The UAE expands curfew, introduces new penalties

The UAE expands curfew, introduces new penalties


A medical worker, wearing disposable gloves, measures the temperature of a man at a coronavirus drive-through screening center on April 1, 2020 in Abu Dhabi, United Arab Emirates.

Francois Nel | Getty Images

The United Arab Emirates revised penalties for those who violate rules and will implement expanded Covid-19 measures from Wednesday, officials announced on Monday, less than a month after partially relaxing restrictions.

Those who host parties will be fined 10,000 dirhams ($2,722.59), while each attendee will have to pay 5,000 dirhams. 

A national curfew that was initially shortened by two hours will also be extended back to its original duration, lasting from 8 p.m. to 6 a.m. daily.

Authorities said the decision was made because of an increase in infections stemming from some people in the community behaving irresponsibly, according to state news agency WAM.

Amna al-Dahak al-Shamsi, spokesperson for the UAE government, said at a media briefing: “We are talking here about a few individuals who are still unaware of the consequences of not adhering to health measures and guidelines and risk the health and safety of others. Irresponsible behavior of a person or two can impact families at large.”

The UAE has 24,190 confirmed cases and 224 reported deaths due to the coronavirus, according to data complied by Johns Hopkins University.

Updated measures

  • National Sanitization Program to last from 8 p.m. to 6 a.m. daily, instead of 10 p.m. to 6 a.m., from Wednesday until further notice. All must stay indoors during this period
  • Working hours for cafes and butchers to end at 8 p.m., in line with the disinfection program
  • Shopping malls to open from 9 a.m. to 7 p.m. from Wednesday until the end of Ramadan
  • 2-hour limit on shopping trips
  • Exercise near home for up to two hours, with a maximum of two other people. Social distancing measures still apply

Malls will continue to operate at 30% capacity with social distancing in place. Children below the age of 12 and seniors above the age of 60 remain prohibited from entering shopping centers.

Public spaces such as cinemas, schools and sports facilities will also stay closed.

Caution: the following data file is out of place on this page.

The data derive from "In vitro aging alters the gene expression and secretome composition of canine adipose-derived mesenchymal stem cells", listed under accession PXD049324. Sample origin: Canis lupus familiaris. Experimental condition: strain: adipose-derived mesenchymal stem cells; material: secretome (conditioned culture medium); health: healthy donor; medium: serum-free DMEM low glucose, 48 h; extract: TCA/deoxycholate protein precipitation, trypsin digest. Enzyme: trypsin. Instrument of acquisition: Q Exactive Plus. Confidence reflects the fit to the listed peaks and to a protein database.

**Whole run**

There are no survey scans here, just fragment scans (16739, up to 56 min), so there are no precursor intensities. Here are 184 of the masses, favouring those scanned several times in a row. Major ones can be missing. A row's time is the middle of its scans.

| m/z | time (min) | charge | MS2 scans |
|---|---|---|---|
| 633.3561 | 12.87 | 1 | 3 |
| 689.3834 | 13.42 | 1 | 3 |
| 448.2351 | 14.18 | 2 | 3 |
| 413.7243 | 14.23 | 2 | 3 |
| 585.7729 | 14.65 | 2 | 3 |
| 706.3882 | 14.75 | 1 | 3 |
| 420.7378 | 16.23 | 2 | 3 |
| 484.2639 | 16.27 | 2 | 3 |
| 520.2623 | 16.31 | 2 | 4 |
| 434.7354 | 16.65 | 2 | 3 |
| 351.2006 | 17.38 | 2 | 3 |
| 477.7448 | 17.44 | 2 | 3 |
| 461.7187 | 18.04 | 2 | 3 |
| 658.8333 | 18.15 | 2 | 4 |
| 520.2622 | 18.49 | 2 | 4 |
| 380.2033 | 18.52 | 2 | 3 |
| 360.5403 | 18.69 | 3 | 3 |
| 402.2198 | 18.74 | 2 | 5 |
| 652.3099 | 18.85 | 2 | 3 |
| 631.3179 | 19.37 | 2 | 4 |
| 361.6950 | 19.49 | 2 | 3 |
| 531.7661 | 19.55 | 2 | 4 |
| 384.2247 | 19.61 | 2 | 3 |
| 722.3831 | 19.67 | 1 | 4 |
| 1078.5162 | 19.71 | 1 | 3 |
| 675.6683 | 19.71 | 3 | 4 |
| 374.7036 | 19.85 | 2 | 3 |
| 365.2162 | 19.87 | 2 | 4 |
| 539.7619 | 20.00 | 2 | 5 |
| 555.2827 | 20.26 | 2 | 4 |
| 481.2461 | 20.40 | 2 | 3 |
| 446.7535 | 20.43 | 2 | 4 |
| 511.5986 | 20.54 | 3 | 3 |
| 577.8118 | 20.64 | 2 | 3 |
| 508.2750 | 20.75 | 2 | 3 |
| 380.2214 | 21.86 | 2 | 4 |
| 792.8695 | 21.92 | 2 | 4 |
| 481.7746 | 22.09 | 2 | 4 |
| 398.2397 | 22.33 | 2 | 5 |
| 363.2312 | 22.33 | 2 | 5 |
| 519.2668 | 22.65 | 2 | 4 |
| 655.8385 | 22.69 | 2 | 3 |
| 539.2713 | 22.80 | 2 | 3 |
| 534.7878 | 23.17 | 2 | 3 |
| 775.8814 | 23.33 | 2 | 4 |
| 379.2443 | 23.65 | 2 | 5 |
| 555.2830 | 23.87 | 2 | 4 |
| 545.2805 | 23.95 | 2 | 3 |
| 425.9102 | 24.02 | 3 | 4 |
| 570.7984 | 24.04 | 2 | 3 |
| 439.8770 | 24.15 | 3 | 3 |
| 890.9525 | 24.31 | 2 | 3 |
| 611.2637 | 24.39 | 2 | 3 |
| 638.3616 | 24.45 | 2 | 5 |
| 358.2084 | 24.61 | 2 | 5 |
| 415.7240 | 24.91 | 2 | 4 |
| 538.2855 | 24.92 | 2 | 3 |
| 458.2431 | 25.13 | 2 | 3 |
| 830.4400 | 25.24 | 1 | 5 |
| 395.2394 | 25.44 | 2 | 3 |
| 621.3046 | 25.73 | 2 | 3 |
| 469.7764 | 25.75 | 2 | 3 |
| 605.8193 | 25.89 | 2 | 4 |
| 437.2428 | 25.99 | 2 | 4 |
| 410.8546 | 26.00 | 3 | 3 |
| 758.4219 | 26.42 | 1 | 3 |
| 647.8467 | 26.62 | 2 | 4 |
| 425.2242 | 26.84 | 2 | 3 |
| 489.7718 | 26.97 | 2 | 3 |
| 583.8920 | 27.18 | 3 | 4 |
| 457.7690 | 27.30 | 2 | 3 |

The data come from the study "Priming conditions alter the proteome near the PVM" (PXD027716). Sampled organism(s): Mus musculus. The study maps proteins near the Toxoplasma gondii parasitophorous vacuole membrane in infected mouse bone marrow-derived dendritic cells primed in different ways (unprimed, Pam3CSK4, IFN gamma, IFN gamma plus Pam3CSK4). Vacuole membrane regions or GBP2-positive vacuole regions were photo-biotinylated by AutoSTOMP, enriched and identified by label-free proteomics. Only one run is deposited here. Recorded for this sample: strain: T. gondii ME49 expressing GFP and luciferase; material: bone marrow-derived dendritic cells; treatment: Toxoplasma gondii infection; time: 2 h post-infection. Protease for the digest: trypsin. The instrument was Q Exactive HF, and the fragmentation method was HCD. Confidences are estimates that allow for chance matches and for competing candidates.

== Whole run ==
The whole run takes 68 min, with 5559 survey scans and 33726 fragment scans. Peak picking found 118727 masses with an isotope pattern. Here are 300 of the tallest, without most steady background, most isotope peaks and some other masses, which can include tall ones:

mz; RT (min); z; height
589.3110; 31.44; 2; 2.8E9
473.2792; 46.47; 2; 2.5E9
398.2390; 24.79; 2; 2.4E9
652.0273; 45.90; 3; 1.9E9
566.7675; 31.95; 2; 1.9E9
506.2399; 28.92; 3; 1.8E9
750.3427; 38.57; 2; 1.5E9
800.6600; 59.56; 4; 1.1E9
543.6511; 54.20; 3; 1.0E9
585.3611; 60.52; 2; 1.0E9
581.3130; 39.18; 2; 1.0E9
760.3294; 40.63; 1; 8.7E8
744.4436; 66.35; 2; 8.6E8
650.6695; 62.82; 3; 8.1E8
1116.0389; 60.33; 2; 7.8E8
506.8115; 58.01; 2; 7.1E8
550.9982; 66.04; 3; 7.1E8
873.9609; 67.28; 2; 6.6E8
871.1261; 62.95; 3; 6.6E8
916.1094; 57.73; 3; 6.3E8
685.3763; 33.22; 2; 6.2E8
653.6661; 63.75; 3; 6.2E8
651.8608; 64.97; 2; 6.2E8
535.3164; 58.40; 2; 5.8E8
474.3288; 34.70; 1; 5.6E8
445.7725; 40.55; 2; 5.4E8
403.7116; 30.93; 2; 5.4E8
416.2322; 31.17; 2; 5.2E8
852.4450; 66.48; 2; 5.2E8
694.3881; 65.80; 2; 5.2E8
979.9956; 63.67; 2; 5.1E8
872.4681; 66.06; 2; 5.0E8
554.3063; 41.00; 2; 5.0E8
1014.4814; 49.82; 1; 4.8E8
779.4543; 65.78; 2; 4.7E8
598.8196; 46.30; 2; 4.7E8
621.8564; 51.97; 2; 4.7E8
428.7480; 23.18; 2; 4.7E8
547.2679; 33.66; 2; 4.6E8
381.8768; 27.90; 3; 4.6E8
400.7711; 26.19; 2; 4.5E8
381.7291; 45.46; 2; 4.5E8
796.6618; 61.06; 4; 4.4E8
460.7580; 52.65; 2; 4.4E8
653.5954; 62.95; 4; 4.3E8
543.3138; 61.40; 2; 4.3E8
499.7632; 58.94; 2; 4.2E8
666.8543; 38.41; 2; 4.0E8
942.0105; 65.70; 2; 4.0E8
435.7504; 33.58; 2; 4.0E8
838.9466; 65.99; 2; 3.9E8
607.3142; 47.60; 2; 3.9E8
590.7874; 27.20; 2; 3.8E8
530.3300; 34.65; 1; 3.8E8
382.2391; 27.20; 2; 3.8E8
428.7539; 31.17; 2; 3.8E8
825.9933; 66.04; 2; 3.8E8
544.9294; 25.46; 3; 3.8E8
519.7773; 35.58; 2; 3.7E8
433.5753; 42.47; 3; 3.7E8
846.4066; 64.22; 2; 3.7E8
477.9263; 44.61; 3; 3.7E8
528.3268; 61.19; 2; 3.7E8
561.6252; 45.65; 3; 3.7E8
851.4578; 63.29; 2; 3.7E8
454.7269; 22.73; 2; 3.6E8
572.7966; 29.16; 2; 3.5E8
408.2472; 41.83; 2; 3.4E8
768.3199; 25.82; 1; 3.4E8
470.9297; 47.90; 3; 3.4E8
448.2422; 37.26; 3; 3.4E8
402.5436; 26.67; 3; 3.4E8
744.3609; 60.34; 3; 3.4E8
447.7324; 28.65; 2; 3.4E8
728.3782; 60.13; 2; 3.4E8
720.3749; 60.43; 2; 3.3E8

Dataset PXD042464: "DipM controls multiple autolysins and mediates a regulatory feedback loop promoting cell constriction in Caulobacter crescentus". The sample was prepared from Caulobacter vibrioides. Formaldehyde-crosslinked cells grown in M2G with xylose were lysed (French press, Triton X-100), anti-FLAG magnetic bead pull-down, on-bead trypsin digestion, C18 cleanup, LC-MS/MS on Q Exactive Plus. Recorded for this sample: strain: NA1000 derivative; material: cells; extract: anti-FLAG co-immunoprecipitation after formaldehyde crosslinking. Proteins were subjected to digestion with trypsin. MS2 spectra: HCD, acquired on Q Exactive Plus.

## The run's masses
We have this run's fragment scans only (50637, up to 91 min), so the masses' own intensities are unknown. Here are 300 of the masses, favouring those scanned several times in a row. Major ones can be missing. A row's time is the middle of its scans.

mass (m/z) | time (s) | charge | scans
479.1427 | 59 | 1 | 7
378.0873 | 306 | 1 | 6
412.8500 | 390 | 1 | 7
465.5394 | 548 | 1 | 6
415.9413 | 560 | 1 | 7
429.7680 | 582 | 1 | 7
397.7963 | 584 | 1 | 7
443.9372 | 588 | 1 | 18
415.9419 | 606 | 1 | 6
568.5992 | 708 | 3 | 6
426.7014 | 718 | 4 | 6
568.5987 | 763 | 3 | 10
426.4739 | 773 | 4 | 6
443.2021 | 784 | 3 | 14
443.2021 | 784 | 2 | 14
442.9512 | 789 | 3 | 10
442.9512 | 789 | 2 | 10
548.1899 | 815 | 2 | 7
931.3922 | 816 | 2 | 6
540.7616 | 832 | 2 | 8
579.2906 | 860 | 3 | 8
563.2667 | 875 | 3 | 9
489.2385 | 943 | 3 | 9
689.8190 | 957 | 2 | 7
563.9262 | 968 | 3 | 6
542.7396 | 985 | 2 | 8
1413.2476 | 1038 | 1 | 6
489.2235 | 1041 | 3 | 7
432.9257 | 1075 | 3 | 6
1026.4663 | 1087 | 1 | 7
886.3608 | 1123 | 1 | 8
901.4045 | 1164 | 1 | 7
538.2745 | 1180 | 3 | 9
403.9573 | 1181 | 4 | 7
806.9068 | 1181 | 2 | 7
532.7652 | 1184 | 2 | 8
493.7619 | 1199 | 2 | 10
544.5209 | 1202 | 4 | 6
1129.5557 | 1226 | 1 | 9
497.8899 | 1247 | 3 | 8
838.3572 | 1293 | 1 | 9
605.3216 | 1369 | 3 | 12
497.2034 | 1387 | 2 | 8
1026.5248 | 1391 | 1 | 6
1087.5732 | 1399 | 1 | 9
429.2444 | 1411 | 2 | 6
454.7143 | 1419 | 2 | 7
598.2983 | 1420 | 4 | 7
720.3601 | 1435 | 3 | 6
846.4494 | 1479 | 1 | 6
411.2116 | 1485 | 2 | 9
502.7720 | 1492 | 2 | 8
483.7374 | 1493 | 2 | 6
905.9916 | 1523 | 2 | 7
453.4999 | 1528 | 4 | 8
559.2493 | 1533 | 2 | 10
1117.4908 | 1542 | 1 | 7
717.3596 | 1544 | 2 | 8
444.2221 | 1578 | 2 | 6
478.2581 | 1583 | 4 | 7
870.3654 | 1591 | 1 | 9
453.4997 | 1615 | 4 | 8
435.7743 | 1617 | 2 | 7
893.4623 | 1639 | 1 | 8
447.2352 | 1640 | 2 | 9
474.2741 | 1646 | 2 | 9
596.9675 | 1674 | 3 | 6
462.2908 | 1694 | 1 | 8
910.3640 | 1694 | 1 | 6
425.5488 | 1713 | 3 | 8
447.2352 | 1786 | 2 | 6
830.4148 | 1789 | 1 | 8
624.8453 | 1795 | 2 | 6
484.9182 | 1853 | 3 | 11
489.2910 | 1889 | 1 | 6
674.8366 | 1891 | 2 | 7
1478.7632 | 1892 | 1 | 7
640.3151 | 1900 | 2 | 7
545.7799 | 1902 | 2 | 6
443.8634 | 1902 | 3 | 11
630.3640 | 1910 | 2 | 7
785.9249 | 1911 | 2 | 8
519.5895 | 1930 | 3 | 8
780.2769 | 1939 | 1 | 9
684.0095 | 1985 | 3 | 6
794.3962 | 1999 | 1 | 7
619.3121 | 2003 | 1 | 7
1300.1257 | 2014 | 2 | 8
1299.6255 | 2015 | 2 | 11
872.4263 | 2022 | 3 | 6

Authorities recommend that domestic workers not meet anyone outside their homes, but be provided with protective gear if they need to receive parcels or deliveries.

New fines

According to a report by Gulf News, penalties for those who violate coronavirus rules have been revised to the following.

50,000 dirhams (around $13,600)

  • For businesses such as gyms and restaurants that flout rules on mandatory closure or limited operating hours
  • People who disobey home and health quarantine orders

30,000 dirhams (around $8,170)

  • Private tutors who continue teaching in person

20,000 dirhams (around $5,450)

  • People who host private tutors in their homes
  • Patients and individuals who have recovered from Covid-19 who tamper with tracking devices or apps 
  • Failing to use thermal cameras where required

10,000 dirhams (around $2,720)

  • Patients and individuals who have recovered from Covid-19 who refuse to download an app for tracing purposes
  • Transporting workers between emirates
  • Hosting a party or gathering

5,000 dirhams (around $1,360)

  • Attending a party or gathering
  • Shops that operate for more hours than permitted
  • Businesses that do not implement social distancing
  • Individuals that refuse to take a coronavirus test
  • Companies where employees do not wear masks

3,000 dirhams (around $817)

  • Not wearing a mask when travelling in a car with more than three people
  • Violating restrictions during the sterilization period
  • Companies that have more than 30% of their workforce in office
  • Individuals who do not maintain social distancing

1,000 dirhams (around $272)

  • Refusing to retake a coronavirus test after two weeks

500 dirhams (around $136)

  • Employees who do not wear masks at work

Repeat offenders can be fined 100,000 dirhams and jailed for up to six months.

Ramadan rules

The Muslim holy month of Ramadan ends on May 23 and is typically celebrated by having parties or visiting family and friends. This year, such gatherings will not be allowed.

  • Avoid family gatherings and visits, use technology to convey greetings
  • Mosques and places of worship are to remain closed. Worshippers are instructed to perform prayers at home
  • Use electronic methods to give money to children, as is the practice during the festivities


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